Cause of con­cern

Air qual­ity around the Taj is much bet­ter now than it was 15 years ago. But res­pirable suspended par­tic­u­late mat­ter (RSPM) is still two times the per­mis­si­ble limit

Down to Earth - - THE FORTNIGHT -

tech­nol­ogy and en­vi­ron­ment to visit the Taj Ma­hal on April 10.The com­mit­tee pointed to black spots on the minarets flank­ing the mau­soleum,and asked the Ar­chae­o­log­i­cal Sur­vey of In­dia (asi) to seek ex­pert ad­vice,if re­quired,to clean the mar­ble fac­ing.“We are con­cerned by news re­ports that the di­rec­tions of the Supreme Court for pre­serv­ing the Taj Ma­hal have not been com­plied with and the dis­coloura­tion of the mon­u­ment is a re­al­ity,”says Ash­wani Ku­mar,Ra­jya Sabha mem­ber and chair­per­son of the com­mit­tee. Mem­bers of Par­lia­ment who vis­ited the Taj are ex­pected to sub­mit a re­port to Par­lia­ment dur­ing the cur­rent bud­get ses­sion.

Pol­lu­tion puz­zle

But all this leaves cru­cial ques­tions unan­swered. Why is the Taj get­ting dis­coloured? What is the source of pol­lu­tion? In 1993, neeri blamed it on acid rain, which hap­pens when sul­phur diox­ide (SO2) and ni­tro­gen diox­ide (NO2) par­ti­cles in the air com­bine with fog droplets and wa­ter con­den­sa­tion.But the mea­sure­ment of pH value—to gauge the acid­ity or al­ka­lin­ity—of rain­wa­ter and the waste wa­ter af­ter wash­ing the Taj con­tra­dicted this the­ory.

As a re­sult,the court or­ders cul­mi­nated in the land­mark judge­ment of 1996 that di­rected the clo­sure of 292 small in­dus­tries,in­clud­ing 168 foundries,if they did not re­lo­cate or switch from coal and coke to cng, a cleaner fuel.The Mathura Oil Re­fin­ery, which started op­er­a­tions in 1982 and was found emit­ting high lev­els of SO2,was asked to switch to gas fuel.The or­der led to the clo­sure of most of the small in­dus­tries and al­most all foundries in Agra in 2001.The Mathura Re­fin­ery switched to cng in phases by 2005.

At the time of the judge­ment, the court’s prime con­cern was SO2 emis­sions, which, it feared, could lead to acid rain and dam­age the mar­ble sur­face of the mau­soleum.The judge­ment also noted that “soot in it­self is not harm­ful but that with tar it acts as a soil­ing agent”and that ab­sorp­tion of acidic gases is also en­hanced by the pres­ence of soot.The judge­ment quoted views of two for­eign ex­perts who said suspended par­tic­u­late mat­ter and dust were caus­ing the mar­ble to ap­pear yel­low.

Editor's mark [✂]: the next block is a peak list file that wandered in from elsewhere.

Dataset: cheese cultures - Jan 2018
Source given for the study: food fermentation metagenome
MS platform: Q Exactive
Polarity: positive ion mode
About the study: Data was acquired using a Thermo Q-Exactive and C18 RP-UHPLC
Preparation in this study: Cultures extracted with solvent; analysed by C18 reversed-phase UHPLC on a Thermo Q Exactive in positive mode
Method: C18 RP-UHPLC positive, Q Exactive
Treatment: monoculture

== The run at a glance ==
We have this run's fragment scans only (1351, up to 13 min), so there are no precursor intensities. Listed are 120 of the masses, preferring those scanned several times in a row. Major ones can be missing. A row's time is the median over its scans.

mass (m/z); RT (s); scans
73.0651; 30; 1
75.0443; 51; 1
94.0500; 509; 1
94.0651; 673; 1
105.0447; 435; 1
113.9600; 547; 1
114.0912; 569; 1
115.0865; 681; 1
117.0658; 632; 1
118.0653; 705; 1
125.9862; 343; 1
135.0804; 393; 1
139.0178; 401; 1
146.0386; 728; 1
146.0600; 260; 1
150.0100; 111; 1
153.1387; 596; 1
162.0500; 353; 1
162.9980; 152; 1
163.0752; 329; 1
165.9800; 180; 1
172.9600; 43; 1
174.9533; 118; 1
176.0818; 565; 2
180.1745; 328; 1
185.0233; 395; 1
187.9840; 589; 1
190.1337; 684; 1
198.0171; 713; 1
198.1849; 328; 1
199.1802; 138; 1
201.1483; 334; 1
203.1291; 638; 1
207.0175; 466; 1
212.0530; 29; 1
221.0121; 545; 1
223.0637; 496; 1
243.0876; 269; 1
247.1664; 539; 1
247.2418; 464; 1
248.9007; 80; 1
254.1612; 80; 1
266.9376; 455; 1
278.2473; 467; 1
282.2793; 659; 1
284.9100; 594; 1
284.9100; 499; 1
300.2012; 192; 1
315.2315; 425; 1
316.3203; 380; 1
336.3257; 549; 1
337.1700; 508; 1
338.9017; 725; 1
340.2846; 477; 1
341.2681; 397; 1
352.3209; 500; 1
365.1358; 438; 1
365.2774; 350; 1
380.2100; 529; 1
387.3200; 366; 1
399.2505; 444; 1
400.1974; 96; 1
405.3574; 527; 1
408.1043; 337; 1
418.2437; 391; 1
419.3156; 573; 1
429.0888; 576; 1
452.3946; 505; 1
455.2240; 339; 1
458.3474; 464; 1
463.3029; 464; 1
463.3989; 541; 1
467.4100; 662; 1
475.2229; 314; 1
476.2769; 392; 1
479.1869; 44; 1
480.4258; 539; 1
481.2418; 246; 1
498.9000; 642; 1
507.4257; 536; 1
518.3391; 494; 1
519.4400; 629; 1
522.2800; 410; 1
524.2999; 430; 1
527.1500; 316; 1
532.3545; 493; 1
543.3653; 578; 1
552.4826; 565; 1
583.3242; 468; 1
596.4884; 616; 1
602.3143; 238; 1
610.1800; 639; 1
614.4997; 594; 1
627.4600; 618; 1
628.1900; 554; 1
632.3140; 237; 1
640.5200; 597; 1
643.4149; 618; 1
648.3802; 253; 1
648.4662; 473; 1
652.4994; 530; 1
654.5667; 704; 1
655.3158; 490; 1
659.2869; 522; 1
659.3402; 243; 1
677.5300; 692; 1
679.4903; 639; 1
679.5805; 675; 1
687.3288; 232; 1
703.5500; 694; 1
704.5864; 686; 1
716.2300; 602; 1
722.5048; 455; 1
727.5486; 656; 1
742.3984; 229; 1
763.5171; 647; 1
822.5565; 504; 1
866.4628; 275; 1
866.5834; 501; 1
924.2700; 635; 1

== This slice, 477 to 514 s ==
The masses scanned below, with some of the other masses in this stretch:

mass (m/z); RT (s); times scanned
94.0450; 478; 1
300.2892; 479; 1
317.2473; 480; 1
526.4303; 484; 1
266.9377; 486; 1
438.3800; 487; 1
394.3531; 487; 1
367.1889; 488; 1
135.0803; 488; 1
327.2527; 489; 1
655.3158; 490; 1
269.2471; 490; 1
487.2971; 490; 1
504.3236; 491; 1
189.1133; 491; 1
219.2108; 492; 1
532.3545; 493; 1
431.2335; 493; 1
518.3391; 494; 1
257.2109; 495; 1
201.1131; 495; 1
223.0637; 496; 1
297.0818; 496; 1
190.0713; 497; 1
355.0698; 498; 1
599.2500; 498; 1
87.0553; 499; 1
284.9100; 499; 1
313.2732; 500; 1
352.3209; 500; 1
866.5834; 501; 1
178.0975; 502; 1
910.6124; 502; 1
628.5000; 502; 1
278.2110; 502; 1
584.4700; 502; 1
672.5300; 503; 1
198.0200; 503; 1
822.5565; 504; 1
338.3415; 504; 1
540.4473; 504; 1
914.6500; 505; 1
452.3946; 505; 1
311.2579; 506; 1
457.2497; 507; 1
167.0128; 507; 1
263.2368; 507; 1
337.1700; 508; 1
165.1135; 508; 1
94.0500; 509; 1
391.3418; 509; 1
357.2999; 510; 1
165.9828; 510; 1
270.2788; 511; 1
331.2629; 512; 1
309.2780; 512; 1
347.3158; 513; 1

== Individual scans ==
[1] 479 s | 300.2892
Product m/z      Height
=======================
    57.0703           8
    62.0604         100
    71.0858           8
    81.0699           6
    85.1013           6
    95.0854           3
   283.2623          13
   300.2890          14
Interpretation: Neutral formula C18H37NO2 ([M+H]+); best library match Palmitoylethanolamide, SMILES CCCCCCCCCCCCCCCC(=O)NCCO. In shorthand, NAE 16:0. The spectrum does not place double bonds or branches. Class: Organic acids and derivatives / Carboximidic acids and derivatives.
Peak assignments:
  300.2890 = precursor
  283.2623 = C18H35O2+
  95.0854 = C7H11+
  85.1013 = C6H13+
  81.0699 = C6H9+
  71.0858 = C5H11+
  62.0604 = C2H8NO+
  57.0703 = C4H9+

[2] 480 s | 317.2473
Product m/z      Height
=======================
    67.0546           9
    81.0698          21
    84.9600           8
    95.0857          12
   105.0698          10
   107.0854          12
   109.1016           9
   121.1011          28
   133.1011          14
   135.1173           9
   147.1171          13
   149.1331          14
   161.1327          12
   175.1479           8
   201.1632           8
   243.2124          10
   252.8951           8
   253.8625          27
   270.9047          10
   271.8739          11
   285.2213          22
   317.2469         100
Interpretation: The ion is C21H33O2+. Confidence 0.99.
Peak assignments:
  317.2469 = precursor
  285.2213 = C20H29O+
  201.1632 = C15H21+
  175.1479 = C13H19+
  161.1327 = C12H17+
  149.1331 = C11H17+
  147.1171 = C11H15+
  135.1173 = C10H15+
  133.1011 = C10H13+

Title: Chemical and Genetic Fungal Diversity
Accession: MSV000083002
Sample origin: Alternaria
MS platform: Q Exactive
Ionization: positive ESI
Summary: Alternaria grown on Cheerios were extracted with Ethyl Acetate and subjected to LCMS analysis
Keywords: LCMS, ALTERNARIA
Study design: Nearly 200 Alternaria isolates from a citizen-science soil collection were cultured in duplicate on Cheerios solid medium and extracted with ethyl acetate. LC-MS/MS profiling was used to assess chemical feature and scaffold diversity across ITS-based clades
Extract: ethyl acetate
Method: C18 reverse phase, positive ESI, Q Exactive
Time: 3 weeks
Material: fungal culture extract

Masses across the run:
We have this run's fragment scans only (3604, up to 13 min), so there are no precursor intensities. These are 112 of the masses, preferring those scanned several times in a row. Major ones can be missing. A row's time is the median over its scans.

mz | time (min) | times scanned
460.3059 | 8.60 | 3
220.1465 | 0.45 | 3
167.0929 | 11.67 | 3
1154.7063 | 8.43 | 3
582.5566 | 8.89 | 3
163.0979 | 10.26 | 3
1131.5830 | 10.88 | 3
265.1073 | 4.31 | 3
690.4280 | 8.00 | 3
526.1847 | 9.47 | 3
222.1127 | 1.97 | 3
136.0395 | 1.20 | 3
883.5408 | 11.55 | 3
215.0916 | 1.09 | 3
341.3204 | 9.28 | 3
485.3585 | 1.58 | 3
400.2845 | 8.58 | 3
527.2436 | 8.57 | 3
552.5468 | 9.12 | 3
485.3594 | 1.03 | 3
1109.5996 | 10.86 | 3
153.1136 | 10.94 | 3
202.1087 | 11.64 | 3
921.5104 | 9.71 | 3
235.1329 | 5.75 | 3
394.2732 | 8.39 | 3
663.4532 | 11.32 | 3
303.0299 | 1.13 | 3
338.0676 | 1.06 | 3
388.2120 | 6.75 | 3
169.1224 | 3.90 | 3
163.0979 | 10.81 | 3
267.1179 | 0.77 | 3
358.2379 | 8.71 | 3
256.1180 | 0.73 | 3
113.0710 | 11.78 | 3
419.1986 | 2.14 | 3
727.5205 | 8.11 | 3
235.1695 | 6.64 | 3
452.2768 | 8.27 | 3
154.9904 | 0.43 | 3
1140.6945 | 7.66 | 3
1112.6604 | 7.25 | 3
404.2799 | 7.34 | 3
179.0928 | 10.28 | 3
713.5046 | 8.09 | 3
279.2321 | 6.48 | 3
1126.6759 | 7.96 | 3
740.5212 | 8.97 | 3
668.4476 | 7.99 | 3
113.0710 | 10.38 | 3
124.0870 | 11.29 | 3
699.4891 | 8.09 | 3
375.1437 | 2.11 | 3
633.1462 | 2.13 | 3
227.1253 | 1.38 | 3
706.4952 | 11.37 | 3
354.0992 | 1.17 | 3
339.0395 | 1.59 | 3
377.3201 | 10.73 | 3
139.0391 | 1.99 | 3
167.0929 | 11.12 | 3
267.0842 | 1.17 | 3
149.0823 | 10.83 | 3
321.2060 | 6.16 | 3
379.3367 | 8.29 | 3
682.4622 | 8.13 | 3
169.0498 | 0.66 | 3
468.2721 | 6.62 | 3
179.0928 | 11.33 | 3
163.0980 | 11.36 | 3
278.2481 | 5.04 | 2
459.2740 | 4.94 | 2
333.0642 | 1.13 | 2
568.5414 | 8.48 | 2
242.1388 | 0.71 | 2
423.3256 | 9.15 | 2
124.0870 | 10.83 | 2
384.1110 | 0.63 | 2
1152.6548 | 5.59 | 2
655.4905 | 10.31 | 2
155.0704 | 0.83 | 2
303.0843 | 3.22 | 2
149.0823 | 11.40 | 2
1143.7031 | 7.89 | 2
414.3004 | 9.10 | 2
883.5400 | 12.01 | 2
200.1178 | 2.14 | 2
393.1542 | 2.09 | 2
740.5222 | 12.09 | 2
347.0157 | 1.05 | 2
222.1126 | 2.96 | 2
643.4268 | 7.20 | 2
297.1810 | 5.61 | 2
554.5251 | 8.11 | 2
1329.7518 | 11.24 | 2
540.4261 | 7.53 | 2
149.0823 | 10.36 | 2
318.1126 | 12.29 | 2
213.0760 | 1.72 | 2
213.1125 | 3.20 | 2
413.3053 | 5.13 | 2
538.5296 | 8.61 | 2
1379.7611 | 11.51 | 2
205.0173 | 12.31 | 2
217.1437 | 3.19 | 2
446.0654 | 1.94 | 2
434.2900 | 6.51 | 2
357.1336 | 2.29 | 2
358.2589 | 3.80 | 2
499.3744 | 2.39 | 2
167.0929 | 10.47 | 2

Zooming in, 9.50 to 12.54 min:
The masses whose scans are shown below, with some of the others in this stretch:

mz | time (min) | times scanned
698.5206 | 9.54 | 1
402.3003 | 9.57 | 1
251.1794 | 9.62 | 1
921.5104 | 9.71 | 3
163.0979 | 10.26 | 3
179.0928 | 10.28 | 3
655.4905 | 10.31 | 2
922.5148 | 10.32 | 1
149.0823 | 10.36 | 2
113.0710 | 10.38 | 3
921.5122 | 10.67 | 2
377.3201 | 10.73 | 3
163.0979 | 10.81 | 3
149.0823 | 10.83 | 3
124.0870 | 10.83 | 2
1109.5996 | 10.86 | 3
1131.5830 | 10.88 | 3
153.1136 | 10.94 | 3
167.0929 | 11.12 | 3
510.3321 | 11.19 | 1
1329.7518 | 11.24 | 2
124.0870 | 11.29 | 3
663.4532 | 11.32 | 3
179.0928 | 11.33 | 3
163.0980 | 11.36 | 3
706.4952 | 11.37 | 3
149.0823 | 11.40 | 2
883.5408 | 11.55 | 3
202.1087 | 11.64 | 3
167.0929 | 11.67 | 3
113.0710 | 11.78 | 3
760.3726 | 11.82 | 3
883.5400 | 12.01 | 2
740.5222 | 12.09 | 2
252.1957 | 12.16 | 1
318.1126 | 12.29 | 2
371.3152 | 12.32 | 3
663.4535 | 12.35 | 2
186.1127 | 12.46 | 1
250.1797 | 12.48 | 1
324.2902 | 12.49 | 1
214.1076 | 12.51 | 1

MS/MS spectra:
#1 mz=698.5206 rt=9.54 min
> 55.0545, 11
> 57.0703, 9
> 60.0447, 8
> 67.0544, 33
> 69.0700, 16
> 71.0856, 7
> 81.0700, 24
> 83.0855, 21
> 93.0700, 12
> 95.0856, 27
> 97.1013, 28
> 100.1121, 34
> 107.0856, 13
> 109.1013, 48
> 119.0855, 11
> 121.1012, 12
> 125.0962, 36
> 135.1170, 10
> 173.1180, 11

Pursuant to court di­rec­tions, the Union gov­ern­ment and the Agra ad­min­is­tra­tion took a num­ber of steps to clean the air in the Taj Trapez­ium Zone. Now cng is the fuel of choice in the zone, no ve­hi­cles are al­lowed within half-a-kilo­me­tre of the Taj Ma­hal, and a green belt is un­der devel­op­ment around the mon­u­ment to fil­ter out pol­lu­tants.

The iit-Wis­con­sin-Ge­or­gia study sug­gests that it is not acid rain,but black and or­ganic car­bon that is the cause of the prob­lem.The source is in­com­plete com­bus­tion. Black car­bon comes from diesel ve­hi­cles and brick kilns, and or­ganic car­bon from biomass burning.This would mean that the or­ders of the Supreme Court that would have re­duced pol­lu­tion from th­ese sources have not

been im­ple­mented or that there is some­thing new and dif­fer­ent that needs to be ad­dressed. Al­ready, based on this study and a lit­tle more in­for­ma­tion, the city ad­min­is­tra­tion is rush­ing to close down petha (sweet made from ash gourd) units as th­ese use coal and wood (see ‘Man v mon­u­ment’, p42). Is this go­ing to be the so­lu­tion? Is this even the prob­lem?

Key in­di­ca­tors down

In 2000, the Supreme Court had di­rected the Cen­tral Pol­lu­tion Con­trol Board (cpcb) to set up four mon­i­tor­ing sta­tions to check am­bi­ent air pol­lu­tion.By 2013,the city added four more sta­tions, in­clud­ing one op­er­ated by asi in the Taj Ma­hal com­plex and three by the Ut­tar Pradesh Pol­lu­tion Con­trol Board.

neeri has an­a­lysed pol­lu­tion data for the past nine years in its De­cem­ber 2013 re­port on a com­pre­hen­sive en­vi­ron­men­tal man­age­ment plan for the Taj Trapez­ium.

It has found dra­matic re­duc­tion in key pol­lu­tants SO2 and NO2 at the Taj Ma­hal be­tween 2002 and 2012.The big­gest dif­fer­ence is seen af­ter 2005,when cng was in­tro­duced in the city.The level of PM10 at the Taj was sig­nif­i­cantly lower than at Nun­hai, an industrial area out­side the city, but was still two times the per­mis­si­ble stan­dard of 60 μg/ m3 (see ‘Cause of con­cern’, p29).

In other words,pol­lu­tion has def­i­nitely re­duced in the city and more im­por­tantly,the lev­els are much lower in the vicin­ity of the mon­u­ment.Now the ques­tion is whether th­ese lev­els of par­tic­u­late emis­sions are suf­fi­ciently high to cause dis­coloura­tion of the mar­ble.It is known that black car­bon and or­ganic car­bon are a frac­tion of the par­tic­u­late mat­ter.

Clearly,the mon­u­ment of love needs some more at­ten­tion and care from us.We need to know the real cause of the prob­lem so that the real an­swers can be found.

Supreme Court

had or­dered ad­e­quate drains and sew­er­age in Agra but only 17 per cent of the city is cov­ered by sew­er­age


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